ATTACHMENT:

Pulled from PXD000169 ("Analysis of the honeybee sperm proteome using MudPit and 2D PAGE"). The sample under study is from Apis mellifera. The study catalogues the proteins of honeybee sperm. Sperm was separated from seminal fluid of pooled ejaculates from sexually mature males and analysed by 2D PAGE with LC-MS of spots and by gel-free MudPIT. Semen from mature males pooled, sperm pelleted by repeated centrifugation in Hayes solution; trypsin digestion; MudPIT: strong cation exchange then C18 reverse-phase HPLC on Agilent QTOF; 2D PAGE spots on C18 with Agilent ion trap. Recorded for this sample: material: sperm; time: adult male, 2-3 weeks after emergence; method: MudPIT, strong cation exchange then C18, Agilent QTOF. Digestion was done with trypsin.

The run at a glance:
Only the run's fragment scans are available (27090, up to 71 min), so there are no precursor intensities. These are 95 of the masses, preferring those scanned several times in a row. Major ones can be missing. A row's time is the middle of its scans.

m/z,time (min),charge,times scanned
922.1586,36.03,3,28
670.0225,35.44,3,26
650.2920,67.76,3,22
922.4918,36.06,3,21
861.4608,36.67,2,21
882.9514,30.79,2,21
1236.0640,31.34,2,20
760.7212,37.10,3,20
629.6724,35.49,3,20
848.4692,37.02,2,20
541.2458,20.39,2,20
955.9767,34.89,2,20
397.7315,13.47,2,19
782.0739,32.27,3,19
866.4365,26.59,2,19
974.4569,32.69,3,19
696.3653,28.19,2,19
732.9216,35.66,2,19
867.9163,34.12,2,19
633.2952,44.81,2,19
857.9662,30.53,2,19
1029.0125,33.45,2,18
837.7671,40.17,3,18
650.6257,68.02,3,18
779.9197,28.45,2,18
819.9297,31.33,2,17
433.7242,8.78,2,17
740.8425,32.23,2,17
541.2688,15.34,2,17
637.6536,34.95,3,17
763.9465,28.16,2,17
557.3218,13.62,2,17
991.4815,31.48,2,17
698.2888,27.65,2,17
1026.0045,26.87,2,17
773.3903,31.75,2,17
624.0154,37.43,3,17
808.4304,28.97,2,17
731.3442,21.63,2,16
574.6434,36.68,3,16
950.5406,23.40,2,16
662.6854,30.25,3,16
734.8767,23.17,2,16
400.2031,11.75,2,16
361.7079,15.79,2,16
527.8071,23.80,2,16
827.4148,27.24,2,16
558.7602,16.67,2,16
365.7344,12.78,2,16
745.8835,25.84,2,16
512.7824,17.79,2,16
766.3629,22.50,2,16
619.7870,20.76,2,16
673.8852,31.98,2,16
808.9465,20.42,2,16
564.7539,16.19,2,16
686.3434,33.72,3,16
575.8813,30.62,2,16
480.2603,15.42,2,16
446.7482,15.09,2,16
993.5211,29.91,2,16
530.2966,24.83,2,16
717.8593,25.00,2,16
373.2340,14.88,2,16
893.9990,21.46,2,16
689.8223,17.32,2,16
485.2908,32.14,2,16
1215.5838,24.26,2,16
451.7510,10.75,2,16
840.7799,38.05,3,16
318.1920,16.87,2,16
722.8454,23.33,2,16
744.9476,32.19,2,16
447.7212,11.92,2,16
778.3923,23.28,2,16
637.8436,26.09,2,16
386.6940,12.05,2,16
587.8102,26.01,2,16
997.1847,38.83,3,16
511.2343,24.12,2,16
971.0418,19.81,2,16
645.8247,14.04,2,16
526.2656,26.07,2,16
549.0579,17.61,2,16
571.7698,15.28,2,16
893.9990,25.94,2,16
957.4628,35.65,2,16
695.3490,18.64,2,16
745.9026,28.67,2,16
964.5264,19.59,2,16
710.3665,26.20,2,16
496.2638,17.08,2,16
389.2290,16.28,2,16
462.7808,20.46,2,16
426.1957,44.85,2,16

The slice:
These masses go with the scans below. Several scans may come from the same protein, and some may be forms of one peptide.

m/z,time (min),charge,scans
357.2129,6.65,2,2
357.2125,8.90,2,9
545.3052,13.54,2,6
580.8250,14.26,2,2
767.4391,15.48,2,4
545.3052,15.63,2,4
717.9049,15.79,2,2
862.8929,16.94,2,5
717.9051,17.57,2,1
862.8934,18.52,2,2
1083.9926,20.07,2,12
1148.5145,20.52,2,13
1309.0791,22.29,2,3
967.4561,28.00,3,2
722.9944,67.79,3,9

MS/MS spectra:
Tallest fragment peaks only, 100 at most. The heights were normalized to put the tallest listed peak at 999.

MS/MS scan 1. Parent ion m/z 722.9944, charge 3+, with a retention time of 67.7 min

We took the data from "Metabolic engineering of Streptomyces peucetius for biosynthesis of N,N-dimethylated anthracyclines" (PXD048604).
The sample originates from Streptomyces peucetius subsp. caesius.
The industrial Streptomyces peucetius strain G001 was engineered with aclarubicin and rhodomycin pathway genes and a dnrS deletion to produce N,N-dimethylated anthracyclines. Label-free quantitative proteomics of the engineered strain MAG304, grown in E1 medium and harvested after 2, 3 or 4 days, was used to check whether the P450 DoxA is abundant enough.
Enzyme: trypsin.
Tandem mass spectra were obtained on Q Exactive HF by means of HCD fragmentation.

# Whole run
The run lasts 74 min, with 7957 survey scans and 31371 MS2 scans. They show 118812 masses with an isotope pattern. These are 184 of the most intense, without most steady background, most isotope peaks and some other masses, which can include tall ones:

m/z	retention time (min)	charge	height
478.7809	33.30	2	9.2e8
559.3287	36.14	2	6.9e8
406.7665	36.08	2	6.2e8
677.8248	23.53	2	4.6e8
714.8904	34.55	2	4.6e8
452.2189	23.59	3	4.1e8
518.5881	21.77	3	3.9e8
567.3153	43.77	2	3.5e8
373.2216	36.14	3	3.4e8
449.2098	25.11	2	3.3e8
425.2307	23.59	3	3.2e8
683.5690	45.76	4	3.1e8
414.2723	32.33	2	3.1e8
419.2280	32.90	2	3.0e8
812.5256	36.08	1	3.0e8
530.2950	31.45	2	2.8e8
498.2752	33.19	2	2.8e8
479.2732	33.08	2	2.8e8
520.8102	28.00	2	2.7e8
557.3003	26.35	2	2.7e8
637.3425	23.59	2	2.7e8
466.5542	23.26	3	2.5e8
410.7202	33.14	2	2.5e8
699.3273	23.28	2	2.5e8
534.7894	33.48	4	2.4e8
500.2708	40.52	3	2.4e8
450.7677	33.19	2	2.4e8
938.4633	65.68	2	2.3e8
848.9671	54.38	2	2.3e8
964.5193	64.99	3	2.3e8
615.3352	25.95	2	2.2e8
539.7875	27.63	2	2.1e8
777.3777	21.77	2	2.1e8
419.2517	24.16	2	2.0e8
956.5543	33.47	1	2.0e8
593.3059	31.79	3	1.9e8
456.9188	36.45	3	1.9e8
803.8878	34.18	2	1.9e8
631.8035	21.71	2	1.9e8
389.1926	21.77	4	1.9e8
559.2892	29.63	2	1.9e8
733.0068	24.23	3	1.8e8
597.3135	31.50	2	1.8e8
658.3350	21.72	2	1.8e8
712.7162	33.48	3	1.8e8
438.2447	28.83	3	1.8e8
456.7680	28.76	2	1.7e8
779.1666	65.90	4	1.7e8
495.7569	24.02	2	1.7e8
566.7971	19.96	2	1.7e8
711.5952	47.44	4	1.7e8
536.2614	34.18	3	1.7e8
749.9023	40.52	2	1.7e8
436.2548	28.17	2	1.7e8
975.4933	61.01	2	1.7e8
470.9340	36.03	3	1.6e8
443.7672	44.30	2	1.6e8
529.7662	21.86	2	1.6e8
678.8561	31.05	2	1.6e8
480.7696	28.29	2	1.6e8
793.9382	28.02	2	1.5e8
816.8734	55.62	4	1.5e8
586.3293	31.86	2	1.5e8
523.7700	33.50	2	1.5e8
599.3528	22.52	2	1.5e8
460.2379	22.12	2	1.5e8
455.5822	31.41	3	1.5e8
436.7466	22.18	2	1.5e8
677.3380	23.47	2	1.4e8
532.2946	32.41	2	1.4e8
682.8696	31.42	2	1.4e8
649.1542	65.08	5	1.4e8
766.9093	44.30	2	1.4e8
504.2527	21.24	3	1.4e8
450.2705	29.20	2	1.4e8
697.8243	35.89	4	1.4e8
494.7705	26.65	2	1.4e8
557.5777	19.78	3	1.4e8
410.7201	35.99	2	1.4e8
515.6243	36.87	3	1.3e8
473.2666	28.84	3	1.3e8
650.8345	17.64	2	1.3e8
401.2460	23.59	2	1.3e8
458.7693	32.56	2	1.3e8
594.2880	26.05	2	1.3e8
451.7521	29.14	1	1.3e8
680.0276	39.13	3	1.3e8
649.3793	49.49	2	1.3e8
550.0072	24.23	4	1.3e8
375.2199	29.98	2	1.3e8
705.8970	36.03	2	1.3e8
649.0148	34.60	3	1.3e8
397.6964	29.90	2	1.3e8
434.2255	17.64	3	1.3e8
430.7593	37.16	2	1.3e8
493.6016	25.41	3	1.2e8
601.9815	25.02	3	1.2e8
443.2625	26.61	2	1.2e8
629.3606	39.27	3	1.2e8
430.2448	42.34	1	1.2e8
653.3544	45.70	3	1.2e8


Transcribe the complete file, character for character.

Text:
Pulled from PXD000169 ("Analysis of the honeybee sperm proteome using MudPit and 2D PAGE"). The sample under study is from Apis mellifera. The study catalogues the proteins of honeybee sperm. Sperm was separated from seminal fluid of pooled ejaculates from sexually mature males and analysed by 2D PAGE with LC-MS of spots and by gel-free MudPIT. Semen from mature males pooled, sperm pelleted by repeated centrifugation in Hayes solution; trypsin digestion; MudPIT: strong cation exchange then C18 reverse-phase HPLC on Agilent QTOF; 2D PAGE spots on C18 with Agilent ion trap. Recorded for this sample: material: sperm; time: adult male, 2-3 weeks after emergence; method: MudPIT, strong cation exchange then C18, Agilent QTOF. Digestion was done with trypsin.

The run at a glance:
Only the run's fragment scans are available (27090, up to 71 min), so there are no precursor intensities. These are 95 of the masses, preferring those scanned several times in a row. Major ones can be missing. A row's time is the middle of its scans.

m/z,time (min),charge,times scanned
922.1586,36.03,3,28
670.0225,35.44,3,26
650.2920,67.76,3,22
922.4918,36.06,3,21
861.4608,36.67,2,21
882.9514,30.79,2,21
1236.0640,31.34,2,20
760.7212,37.10,3,20
629.6724,35.49,3,20
848.4692,37.02,2,20
541.2458,20.39,2,20
955.9767,34.89,2,20
397.7315,13.47,2,19
782.0739,32.27,3,19
866.4365,26.59,2,19
974.4569,32.69,3,19
696.3653,28.19,2,19
732.9216,35.66,2,19
867.9163,34.12,2,19
633.2952,44.81,2,19
857.9662,30.53,2,19
1029.0125,33.45,2,18
837.7671,40.17,3,18
650.6257,68.02,3,18
779.9197,28.45,2,18
819.9297,31.33,2,17
433.7242,8.78,2,17
740.8425,32.23,2,17
541.2688,15.34,2,17
637.6536,34.95,3,17
763.9465,28.16,2,17
557.3218,13.62,2,17
991.4815,31.48,2,17
698.2888,27.65,2,17
1026.0045,26.87,2,17
773.3903,31.75,2,17
624.0154,37.43,3,17
808.4304,28.97,2,17
731.3442,21.63,2,16
574.6434,36.68,3,16
950.5406,23.40,2,16
662.6854,30.25,3,16
734.8767,23.17,2,16
400.2031,11.75,2,16
361.7079,15.79,2,16
527.8071,23.80,2,16
827.4148,27.24,2,16
558.7602,16.67,2,16
365.7344,12.78,2,16
745.8835,25.84,2,16
512.7824,17.79,2,16
766.3629,22.50,2,16
619.7870,20.76,2,16
673.8852,31.98,2,16
808.9465,20.42,2,16
564.7539,16.19,2,16
686.3434,33.72,3,16
575.8813,30.62,2,16
480.2603,15.42,2,16
446.7482,15.09,2,16
993.5211,29.91,2,16
530.2966,24.83,2,16
717.8593,25.00,2,16
373.2340,14.88,2,16
893.9990,21.46,2,16
689.8223,17.32,2,16
485.2908,32.14,2,16
1215.5838,24.26,2,16
451.7510,10.75,2,16
840.7799,38.05,3,16
318.1920,16.87,2,16
722.8454,23.33,2,16
744.9476,32.19,2,16
447.7212,11.92,2,16
778.3923,23.28,2,16
637.8436,26.09,2,16
386.6940,12.05,2,16
587.8102,26.01,2,16
997.1847,38.83,3,16
511.2343,24.12,2,16
971.0418,19.81,2,16
645.8247,14.04,2,16
526.2656,26.07,2,16
549.0579,17.61,2,16
571.7698,15.28,2,16
893.9990,25.94,2,16
957.4628,35.65,2,16
695.3490,18.64,2,16
745.9026,28.67,2,16
964.5264,19.59,2,16
710.3665,26.20,2,16
496.2638,17.08,2,16
389.2290,16.28,2,16
462.7808,20.46,2,16
426.1957,44.85,2,16

The slice:
These masses go with the scans below. Several scans may come from the same protein, and some may be forms of one peptide.

m/z,time (min),charge,scans
357.2129,6.65,2,2
357.2125,8.90,2,9
545.3052,13.54,2,6
580.8250,14.26,2,2
767.4391,15.48,2,4
545.3052,15.63,2,4
717.9049,15.79,2,2
862.8929,16.94,2,5
717.9051,17.57,2,1
862.8934,18.52,2,2
1083.9926,20.07,2,12
1148.5145,20.52,2,13
1309.0791,22.29,2,3
967.4561,28.00,3,2
722.9944,67.79,3,9

MS/MS spectra:
Tallest fragment peaks only, 100 at most. The heights were normalized to put the tallest listed peak at 999.

MS/MS scan 1. Parent ion m/z 722.9944, charge 3+, with a retention time of 67.7 min

We took the data from "Metabolic engineering of Streptomyces peucetius for biosynthesis of N,N-dimethylated anthracyclines" (PXD048604).
The sample originates from Streptomyces peucetius subsp. caesius.
The industrial Streptomyces peucetius strain G001 was engineered with aclarubicin and rhodomycin pathway genes and a dnrS deletion to produce N,N-dimethylated anthracyclines. Label-free quantitative proteomics of the engineered strain MAG304, grown in E1 medium and harvested after 2, 3 or 4 days, was used to check whether the P450 DoxA is abundant enough.
Enzyme: trypsin.
Tandem mass spectra were obtained on Q Exactive HF by means of HCD fragmentation.

# Whole run
The run lasts 74 min, with 7957 survey scans and 31371 MS2 scans. They show 118812 masses with an isotope pattern. These are 184 of the most intense, without most steady background, most isotope peaks and some other masses, which can include tall ones:

m/z	retention time (min)	charge	height
478.7809	33.30	2	9.2e8
559.3287	36.14	2	6.9e8
406.7665	36.08	2	6.2e8
677.8248	23.53	2	4.6e8
714.8904	34.55	2	4.6e8
452.2189	23.59	3	4.1e8
518.5881	21.77	3	3.9e8
567.3153	43.77	2	3.5e8
373.2216	36.14	3	3.4e8
449.2098	25.11	2	3.3e8
425.2307	23.59	3	3.2e8
683.5690	45.76	4	3.1e8
414.2723	32.33	2	3.1e8
419.2280	32.90	2	3.0e8
812.5256	36.08	1	3.0e8
530.2950	31.45	2	2.8e8
498.2752	33.19	2	2.8e8
479.2732	33.08	2	2.8e8
520.8102	28.00	2	2.7e8
557.3003	26.35	2	2.7e8
637.3425	23.59	2	2.7e8
466.5542	23.26	3	2.5e8
410.7202	33.14	2	2.5e8
699.3273	23.28	2	2.5e8
534.7894	33.48	4	2.4e8
500.2708	40.52	3	2.4e8
450.7677	33.19	2	2.4e8
938.4633	65.68	2	2.3e8
848.9671	54.38	2	2.3e8
964.5193	64.99	3	2.3e8
615.3352	25.95	2	2.2e8
539.7875	27.63	2	2.1e8
777.3777	21.77	2	2.1e8
419.2517	24.16	2	2.0e8
956.5543	33.47	1	2.0e8
593.3059	31.79	3	1.9e8
456.9188	36.45	3	1.9e8
803.8878	34.18	2	1.9e8
631.8035	21.71	2	1.9e8
389.1926	21.77	4	1.9e8
559.2892	29.63	2	1.9e8
733.0068	24.23	3	1.8e8
597.3135	31.50	2	1.8e8
658.3350	21.72	2	1.8e8
712.7162	33.48	3	1.8e8
438.2447	28.83	3	1.8e8
456.7680	28.76	2	1.7e8
779.1666	65.90	4	1.7e8
495.7569	24.02	2	1.7e8
566.7971	19.96	2	1.7e8
711.5952	47.44	4	1.7e8
536.2614	34.18	3	1.7e8
749.9023	40.52	2	1.7e8
436.2548	28.17	2	1.7e8
975.4933	61.01	2	1.7e8
470.9340	36.03	3	1.6e8
443.7672	44.30	2	1.6e8
529.7662	21.86	2	1.6e8
678.8561	31.05	2	1.6e8
480.7696	28.29	2	1.6e8
793.9382	28.02	2	1.5e8
816.8734	55.62	4	1.5e8
586.3293	31.86	2	1.5e8
523.7700	33.50	2	1.5e8
599.3528	22.52	2	1.5e8
460.2379	22.12	2	1.5e8
455.5822	31.41	3	1.5e8
436.7466	22.18	2	1.5e8
677.3380	23.47	2	1.4e8
532.2946	32.41	2	1.4e8
682.8696	31.42	2	1.4e8
649.1542	65.08	5	1.4e8
766.9093	44.30	2	1.4e8
504.2527	21.24	3	1.4e8
450.2705	29.20	2	1.4e8
697.8243	35.89	4	1.4e8
494.7705	26.65	2	1.4e8
557.5777	19.78	3	1.4e8
410.7201	35.99	2	1.4e8
515.6243	36.87	3	1.3e8
473.2666	28.84	3	1.3e8
650.8345	17.64	2	1.3e8
401.2460	23.59	2	1.3e8
458.7693	32.56	2	1.3e8
594.2880	26.05	2	1.3e8
451.7521	29.14	1	1.3e8
680.0276	39.13	3	1.3e8
649.3793	49.49	2	1.3e8
550.0072	24.23	4	1.3e8
375.2199	29.98	2	1.3e8
705.8970	36.03	2	1.3e8
649.0148	34.60	3	1.3e8
397.6964	29.90	2	1.3e8
434.2255	17.64	3	1.3e8
430.7593	37.16	2	1.3e8
493.6016	25.41	3	1.2e8
601.9815	25.02	3	1.2e8
443.2625	26.61	2	1.2e8
629.3606	39.27	3	1.2e8
430.2448	42.34	1	1.2e8
653.3544	45.70	3	1.2e8